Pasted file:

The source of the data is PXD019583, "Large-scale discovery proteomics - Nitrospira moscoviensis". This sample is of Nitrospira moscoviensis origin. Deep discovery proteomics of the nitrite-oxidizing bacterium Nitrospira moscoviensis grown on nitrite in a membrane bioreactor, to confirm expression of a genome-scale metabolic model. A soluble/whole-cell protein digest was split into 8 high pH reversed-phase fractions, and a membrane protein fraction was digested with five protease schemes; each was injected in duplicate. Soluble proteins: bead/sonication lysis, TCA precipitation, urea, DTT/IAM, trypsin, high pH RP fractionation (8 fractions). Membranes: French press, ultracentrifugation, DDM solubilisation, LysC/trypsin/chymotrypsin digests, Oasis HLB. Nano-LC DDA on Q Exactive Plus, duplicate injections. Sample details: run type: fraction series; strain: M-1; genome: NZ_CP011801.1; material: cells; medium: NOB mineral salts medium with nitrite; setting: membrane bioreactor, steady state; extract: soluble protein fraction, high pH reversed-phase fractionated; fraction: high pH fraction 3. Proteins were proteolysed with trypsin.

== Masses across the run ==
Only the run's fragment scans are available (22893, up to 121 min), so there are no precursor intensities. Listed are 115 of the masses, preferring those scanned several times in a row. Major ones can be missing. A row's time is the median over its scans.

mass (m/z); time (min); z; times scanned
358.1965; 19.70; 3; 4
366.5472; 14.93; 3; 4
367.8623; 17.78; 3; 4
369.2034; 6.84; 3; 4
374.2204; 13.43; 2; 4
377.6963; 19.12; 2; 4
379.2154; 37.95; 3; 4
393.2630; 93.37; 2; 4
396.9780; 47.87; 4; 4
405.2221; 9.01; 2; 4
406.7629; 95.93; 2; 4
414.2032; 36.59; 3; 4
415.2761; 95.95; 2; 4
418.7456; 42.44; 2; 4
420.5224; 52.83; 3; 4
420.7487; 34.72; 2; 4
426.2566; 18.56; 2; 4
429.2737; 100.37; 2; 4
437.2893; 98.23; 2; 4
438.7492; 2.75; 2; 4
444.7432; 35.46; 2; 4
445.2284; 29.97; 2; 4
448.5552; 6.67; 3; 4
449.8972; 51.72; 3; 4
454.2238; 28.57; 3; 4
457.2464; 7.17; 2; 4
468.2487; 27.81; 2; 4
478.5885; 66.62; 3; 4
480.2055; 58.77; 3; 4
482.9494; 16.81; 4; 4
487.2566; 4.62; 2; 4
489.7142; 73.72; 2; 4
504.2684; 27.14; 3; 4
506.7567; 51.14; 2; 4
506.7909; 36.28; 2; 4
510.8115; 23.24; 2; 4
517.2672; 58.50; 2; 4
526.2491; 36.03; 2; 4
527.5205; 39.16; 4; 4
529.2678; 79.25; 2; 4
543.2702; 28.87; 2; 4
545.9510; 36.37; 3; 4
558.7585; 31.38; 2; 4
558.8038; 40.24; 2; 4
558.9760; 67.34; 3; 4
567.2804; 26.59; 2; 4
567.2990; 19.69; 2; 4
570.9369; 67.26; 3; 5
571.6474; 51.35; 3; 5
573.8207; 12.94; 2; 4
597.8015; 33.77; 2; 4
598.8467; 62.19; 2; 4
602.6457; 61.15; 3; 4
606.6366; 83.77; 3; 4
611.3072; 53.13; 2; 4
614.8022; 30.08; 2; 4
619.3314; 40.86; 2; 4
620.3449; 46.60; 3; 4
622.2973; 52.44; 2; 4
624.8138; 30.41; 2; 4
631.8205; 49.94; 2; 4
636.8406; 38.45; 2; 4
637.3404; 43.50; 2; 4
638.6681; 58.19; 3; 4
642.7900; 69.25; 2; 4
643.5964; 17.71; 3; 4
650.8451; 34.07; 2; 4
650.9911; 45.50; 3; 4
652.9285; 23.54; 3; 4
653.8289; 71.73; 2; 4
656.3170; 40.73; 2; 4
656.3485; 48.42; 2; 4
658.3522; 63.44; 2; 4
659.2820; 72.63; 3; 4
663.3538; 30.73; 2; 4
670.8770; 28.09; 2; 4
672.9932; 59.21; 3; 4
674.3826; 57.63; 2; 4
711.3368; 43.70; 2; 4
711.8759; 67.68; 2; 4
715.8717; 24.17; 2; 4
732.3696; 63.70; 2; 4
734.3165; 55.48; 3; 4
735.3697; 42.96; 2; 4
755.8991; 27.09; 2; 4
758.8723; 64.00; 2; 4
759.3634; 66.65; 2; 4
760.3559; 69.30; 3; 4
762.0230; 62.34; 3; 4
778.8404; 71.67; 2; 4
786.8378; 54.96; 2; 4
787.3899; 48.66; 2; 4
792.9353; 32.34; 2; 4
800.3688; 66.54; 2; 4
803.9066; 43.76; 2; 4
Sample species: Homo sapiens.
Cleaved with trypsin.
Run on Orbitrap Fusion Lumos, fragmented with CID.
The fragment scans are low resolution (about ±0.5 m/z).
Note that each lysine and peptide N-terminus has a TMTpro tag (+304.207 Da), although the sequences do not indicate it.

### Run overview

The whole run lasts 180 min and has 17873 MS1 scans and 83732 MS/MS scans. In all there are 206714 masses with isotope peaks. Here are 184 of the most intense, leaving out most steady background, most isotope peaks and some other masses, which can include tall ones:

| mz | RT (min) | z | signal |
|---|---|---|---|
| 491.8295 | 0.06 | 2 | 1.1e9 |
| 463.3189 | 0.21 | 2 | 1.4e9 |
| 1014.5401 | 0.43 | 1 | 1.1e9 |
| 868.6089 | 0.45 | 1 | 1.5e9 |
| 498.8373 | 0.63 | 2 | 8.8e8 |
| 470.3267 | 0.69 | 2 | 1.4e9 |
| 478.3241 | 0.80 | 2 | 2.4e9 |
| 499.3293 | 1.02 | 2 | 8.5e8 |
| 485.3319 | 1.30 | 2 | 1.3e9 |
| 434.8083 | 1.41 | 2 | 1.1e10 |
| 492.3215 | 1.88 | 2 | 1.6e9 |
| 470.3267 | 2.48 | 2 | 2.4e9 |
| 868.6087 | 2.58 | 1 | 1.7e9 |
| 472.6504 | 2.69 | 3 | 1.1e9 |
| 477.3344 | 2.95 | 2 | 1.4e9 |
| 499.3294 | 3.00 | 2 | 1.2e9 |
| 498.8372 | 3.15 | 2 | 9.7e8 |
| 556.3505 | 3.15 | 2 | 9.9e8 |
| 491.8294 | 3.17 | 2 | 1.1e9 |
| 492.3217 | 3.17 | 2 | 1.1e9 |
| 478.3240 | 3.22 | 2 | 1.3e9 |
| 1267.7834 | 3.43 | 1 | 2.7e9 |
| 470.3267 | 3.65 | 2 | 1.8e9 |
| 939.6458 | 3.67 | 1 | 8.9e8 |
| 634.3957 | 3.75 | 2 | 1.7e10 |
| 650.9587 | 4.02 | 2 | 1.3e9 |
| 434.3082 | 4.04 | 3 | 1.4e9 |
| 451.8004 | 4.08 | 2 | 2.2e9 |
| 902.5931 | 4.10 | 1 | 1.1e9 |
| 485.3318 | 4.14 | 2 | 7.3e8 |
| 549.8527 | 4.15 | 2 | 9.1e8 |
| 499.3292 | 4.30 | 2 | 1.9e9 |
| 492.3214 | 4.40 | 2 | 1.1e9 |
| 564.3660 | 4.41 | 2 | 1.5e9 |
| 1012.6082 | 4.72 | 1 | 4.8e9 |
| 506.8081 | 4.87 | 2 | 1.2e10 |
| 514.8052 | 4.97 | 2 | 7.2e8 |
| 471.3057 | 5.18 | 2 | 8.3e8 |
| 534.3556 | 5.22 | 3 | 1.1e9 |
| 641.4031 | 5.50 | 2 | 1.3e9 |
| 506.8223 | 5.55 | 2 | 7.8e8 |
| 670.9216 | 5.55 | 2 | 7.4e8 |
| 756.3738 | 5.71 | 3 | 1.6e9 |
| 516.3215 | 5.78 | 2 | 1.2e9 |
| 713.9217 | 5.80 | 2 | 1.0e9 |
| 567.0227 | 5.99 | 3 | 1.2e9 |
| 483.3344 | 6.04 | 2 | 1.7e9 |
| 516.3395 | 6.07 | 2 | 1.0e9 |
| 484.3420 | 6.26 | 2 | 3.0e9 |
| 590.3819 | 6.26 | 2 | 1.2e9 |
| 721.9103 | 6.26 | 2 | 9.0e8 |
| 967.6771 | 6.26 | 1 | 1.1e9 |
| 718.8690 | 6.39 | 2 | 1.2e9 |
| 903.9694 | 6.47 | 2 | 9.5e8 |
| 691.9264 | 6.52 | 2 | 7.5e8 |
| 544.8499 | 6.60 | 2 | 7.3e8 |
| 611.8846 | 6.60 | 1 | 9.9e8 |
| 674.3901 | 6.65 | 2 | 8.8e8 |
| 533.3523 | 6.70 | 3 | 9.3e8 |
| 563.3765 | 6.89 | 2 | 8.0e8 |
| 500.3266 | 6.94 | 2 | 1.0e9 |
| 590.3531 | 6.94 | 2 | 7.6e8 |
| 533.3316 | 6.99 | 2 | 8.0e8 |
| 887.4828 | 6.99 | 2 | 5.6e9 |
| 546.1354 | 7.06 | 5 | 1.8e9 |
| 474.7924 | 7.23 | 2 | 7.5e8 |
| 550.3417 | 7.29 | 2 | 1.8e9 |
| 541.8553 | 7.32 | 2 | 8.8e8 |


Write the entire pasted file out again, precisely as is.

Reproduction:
The source of the data is PXD019583, "Large-scale discovery proteomics - Nitrospira moscoviensis". This sample is of Nitrospira moscoviensis origin. Deep discovery proteomics of the nitrite-oxidizing bacterium Nitrospira moscoviensis grown on nitrite in a membrane bioreactor, to confirm expression of a genome-scale metabolic model. A soluble/whole-cell protein digest was split into 8 high pH reversed-phase fractions, and a membrane protein fraction was digested with five protease schemes; each was injected in duplicate. Soluble proteins: bead/sonication lysis, TCA precipitation, urea, DTT/IAM, trypsin, high pH RP fractionation (8 fractions). Membranes: French press, ultracentrifugation, DDM solubilisation, LysC/trypsin/chymotrypsin digests, Oasis HLB. Nano-LC DDA on Q Exactive Plus, duplicate injections. Sample details: run type: fraction series; strain: M-1; genome: NZ_CP011801.1; material: cells; medium: NOB mineral salts medium with nitrite; setting: membrane bioreactor, steady state; extract: soluble protein fraction, high pH reversed-phase fractionated; fraction: high pH fraction 3. Proteins were proteolysed with trypsin.

== Masses across the run ==
Only the run's fragment scans are available (22893, up to 121 min), so there are no precursor intensities. Listed are 115 of the masses, preferring those scanned several times in a row. Major ones can be missing. A row's time is the median over its scans.

mass (m/z); time (min); z; times scanned
358.1965; 19.70; 3; 4
366.5472; 14.93; 3; 4
367.8623; 17.78; 3; 4
369.2034; 6.84; 3; 4
374.2204; 13.43; 2; 4
377.6963; 19.12; 2; 4
379.2154; 37.95; 3; 4
393.2630; 93.37; 2; 4
396.9780; 47.87; 4; 4
405.2221; 9.01; 2; 4
406.7629; 95.93; 2; 4
414.2032; 36.59; 3; 4
415.2761; 95.95; 2; 4
418.7456; 42.44; 2; 4
420.5224; 52.83; 3; 4
420.7487; 34.72; 2; 4
426.2566; 18.56; 2; 4
429.2737; 100.37; 2; 4
437.2893; 98.23; 2; 4
438.7492; 2.75; 2; 4
444.7432; 35.46; 2; 4
445.2284; 29.97; 2; 4
448.5552; 6.67; 3; 4
449.8972; 51.72; 3; 4
454.2238; 28.57; 3; 4
457.2464; 7.17; 2; 4
468.2487; 27.81; 2; 4
478.5885; 66.62; 3; 4
480.2055; 58.77; 3; 4
482.9494; 16.81; 4; 4
487.2566; 4.62; 2; 4
489.7142; 73.72; 2; 4
504.2684; 27.14; 3; 4
506.7567; 51.14; 2; 4
506.7909; 36.28; 2; 4
510.8115; 23.24; 2; 4
517.2672; 58.50; 2; 4
526.2491; 36.03; 2; 4
527.5205; 39.16; 4; 4
529.2678; 79.25; 2; 4
543.2702; 28.87; 2; 4
545.9510; 36.37; 3; 4
558.7585; 31.38; 2; 4
558.8038; 40.24; 2; 4
558.9760; 67.34; 3; 4
567.2804; 26.59; 2; 4
567.2990; 19.69; 2; 4
570.9369; 67.26; 3; 5
571.6474; 51.35; 3; 5
573.8207; 12.94; 2; 4
597.8015; 33.77; 2; 4
598.8467; 62.19; 2; 4
602.6457; 61.15; 3; 4
606.6366; 83.77; 3; 4
611.3072; 53.13; 2; 4
614.8022; 30.08; 2; 4
619.3314; 40.86; 2; 4
620.3449; 46.60; 3; 4
622.2973; 52.44; 2; 4
624.8138; 30.41; 2; 4
631.8205; 49.94; 2; 4
636.8406; 38.45; 2; 4
637.3404; 43.50; 2; 4
638.6681; 58.19; 3; 4
642.7900; 69.25; 2; 4
643.5964; 17.71; 3; 4
650.8451; 34.07; 2; 4
650.9911; 45.50; 3; 4
652.9285; 23.54; 3; 4
653.8289; 71.73; 2; 4
656.3170; 40.73; 2; 4
656.3485; 48.42; 2; 4
658.3522; 63.44; 2; 4
659.2820; 72.63; 3; 4
663.3538; 30.73; 2; 4
670.8770; 28.09; 2; 4
672.9932; 59.21; 3; 4
674.3826; 57.63; 2; 4
711.3368; 43.70; 2; 4
711.8759; 67.68; 2; 4
715.8717; 24.17; 2; 4
732.3696; 63.70; 2; 4
734.3165; 55.48; 3; 4
735.3697; 42.96; 2; 4
755.8991; 27.09; 2; 4
758.8723; 64.00; 2; 4
759.3634; 66.65; 2; 4
760.3559; 69.30; 3; 4
762.0230; 62.34; 3; 4
778.8404; 71.67; 2; 4
786.8378; 54.96; 2; 4
787.3899; 48.66; 2; 4
792.9353; 32.34; 2; 4
800.3688; 66.54; 2; 4
803.9066; 43.76; 2; 4
Sample species: Homo sapiens.
Cleaved with trypsin.
Run on Orbitrap Fusion Lumos, fragmented with CID.
The fragment scans are low resolution (about ±0.5 m/z).
Note that each lysine and peptide N-terminus has a TMTpro tag (+304.207 Da), although the sequences do not indicate it.

### Run overview

The whole run lasts 180 min and has 17873 MS1 scans and 83732 MS/MS scans. In all there are 206714 masses with isotope peaks. Here are 184 of the most intense, leaving out most steady background, most isotope peaks and some other masses, which can include tall ones:

| mz | RT (min) | z | signal |
|---|---|---|---|
| 491.8295 | 0.06 | 2 | 1.1e9 |
| 463.3189 | 0.21 | 2 | 1.4e9 |
| 1014.5401 | 0.43 | 1 | 1.1e9 |
| 868.6089 | 0.45 | 1 | 1.5e9 |
| 498.8373 | 0.63 | 2 | 8.8e8 |
| 470.3267 | 0.69 | 2 | 1.4e9 |
| 478.3241 | 0.80 | 2 | 2.4e9 |
| 499.3293 | 1.02 | 2 | 8.5e8 |
| 485.3319 | 1.30 | 2 | 1.3e9 |
| 434.8083 | 1.41 | 2 | 1.1e10 |
| 492.3215 | 1.88 | 2 | 1.6e9 |
| 470.3267 | 2.48 | 2 | 2.4e9 |
| 868.6087 | 2.58 | 1 | 1.7e9 |
| 472.6504 | 2.69 | 3 | 1.1e9 |
| 477.3344 | 2.95 | 2 | 1.4e9 |
| 499.3294 | 3.00 | 2 | 1.2e9 |
| 498.8372 | 3.15 | 2 | 9.7e8 |
| 556.3505 | 3.15 | 2 | 9.9e8 |
| 491.8294 | 3.17 | 2 | 1.1e9 |
| 492.3217 | 3.17 | 2 | 1.1e9 |
| 478.3240 | 3.22 | 2 | 1.3e9 |
| 1267.7834 | 3.43 | 1 | 2.7e9 |
| 470.3267 | 3.65 | 2 | 1.8e9 |
| 939.6458 | 3.67 | 1 | 8.9e8 |
| 634.3957 | 3.75 | 2 | 1.7e10 |
| 650.9587 | 4.02 | 2 | 1.3e9 |
| 434.3082 | 4.04 | 3 | 1.4e9 |
| 451.8004 | 4.08 | 2 | 2.2e9 |
| 902.5931 | 4.10 | 1 | 1.1e9 |
| 485.3318 | 4.14 | 2 | 7.3e8 |
| 549.8527 | 4.15 | 2 | 9.1e8 |
| 499.3292 | 4.30 | 2 | 1.9e9 |
| 492.3214 | 4.40 | 2 | 1.1e9 |
| 564.3660 | 4.41 | 2 | 1.5e9 |
| 1012.6082 | 4.72 | 1 | 4.8e9 |
| 506.8081 | 4.87 | 2 | 1.2e10 |
| 514.8052 | 4.97 | 2 | 7.2e8 |
| 471.3057 | 5.18 | 2 | 8.3e8 |
| 534.3556 | 5.22 | 3 | 1.1e9 |
| 641.4031 | 5.50 | 2 | 1.3e9 |
| 506.8223 | 5.55 | 2 | 7.8e8 |
| 670.9216 | 5.55 | 2 | 7.4e8 |
| 756.3738 | 5.71 | 3 | 1.6e9 |
| 516.3215 | 5.78 | 2 | 1.2e9 |
| 713.9217 | 5.80 | 2 | 1.0e9 |
| 567.0227 | 5.99 | 3 | 1.2e9 |
| 483.3344 | 6.04 | 2 | 1.7e9 |
| 516.3395 | 6.07 | 2 | 1.0e9 |
| 484.3420 | 6.26 | 2 | 3.0e9 |
| 590.3819 | 6.26 | 2 | 1.2e9 |
| 721.9103 | 6.26 | 2 | 9.0e8 |
| 967.6771 | 6.26 | 1 | 1.1e9 |
| 718.8690 | 6.39 | 2 | 1.2e9 |
| 903.9694 | 6.47 | 2 | 9.5e8 |
| 691.9264 | 6.52 | 2 | 7.5e8 |
| 544.8499 | 6.60 | 2 | 7.3e8 |
| 611.8846 | 6.60 | 1 | 9.9e8 |
| 674.3901 | 6.65 | 2 | 8.8e8 |
| 533.3523 | 6.70 | 3 | 9.3e8 |
| 563.3765 | 6.89 | 2 | 8.0e8 |
| 500.3266 | 6.94 | 2 | 1.0e9 |
| 590.3531 | 6.94 | 2 | 7.6e8 |
| 533.3316 | 6.99 | 2 | 8.0e8 |
| 887.4828 | 6.99 | 2 | 5.6e9 |
| 546.1354 | 7.06 | 5 | 1.8e9 |
| 474.7924 | 7.23 | 2 | 7.5e8 |
| 550.3417 | 7.29 | 2 | 1.8e9 |
| 541.8553 | 7.32 | 2 | 8.8e8 |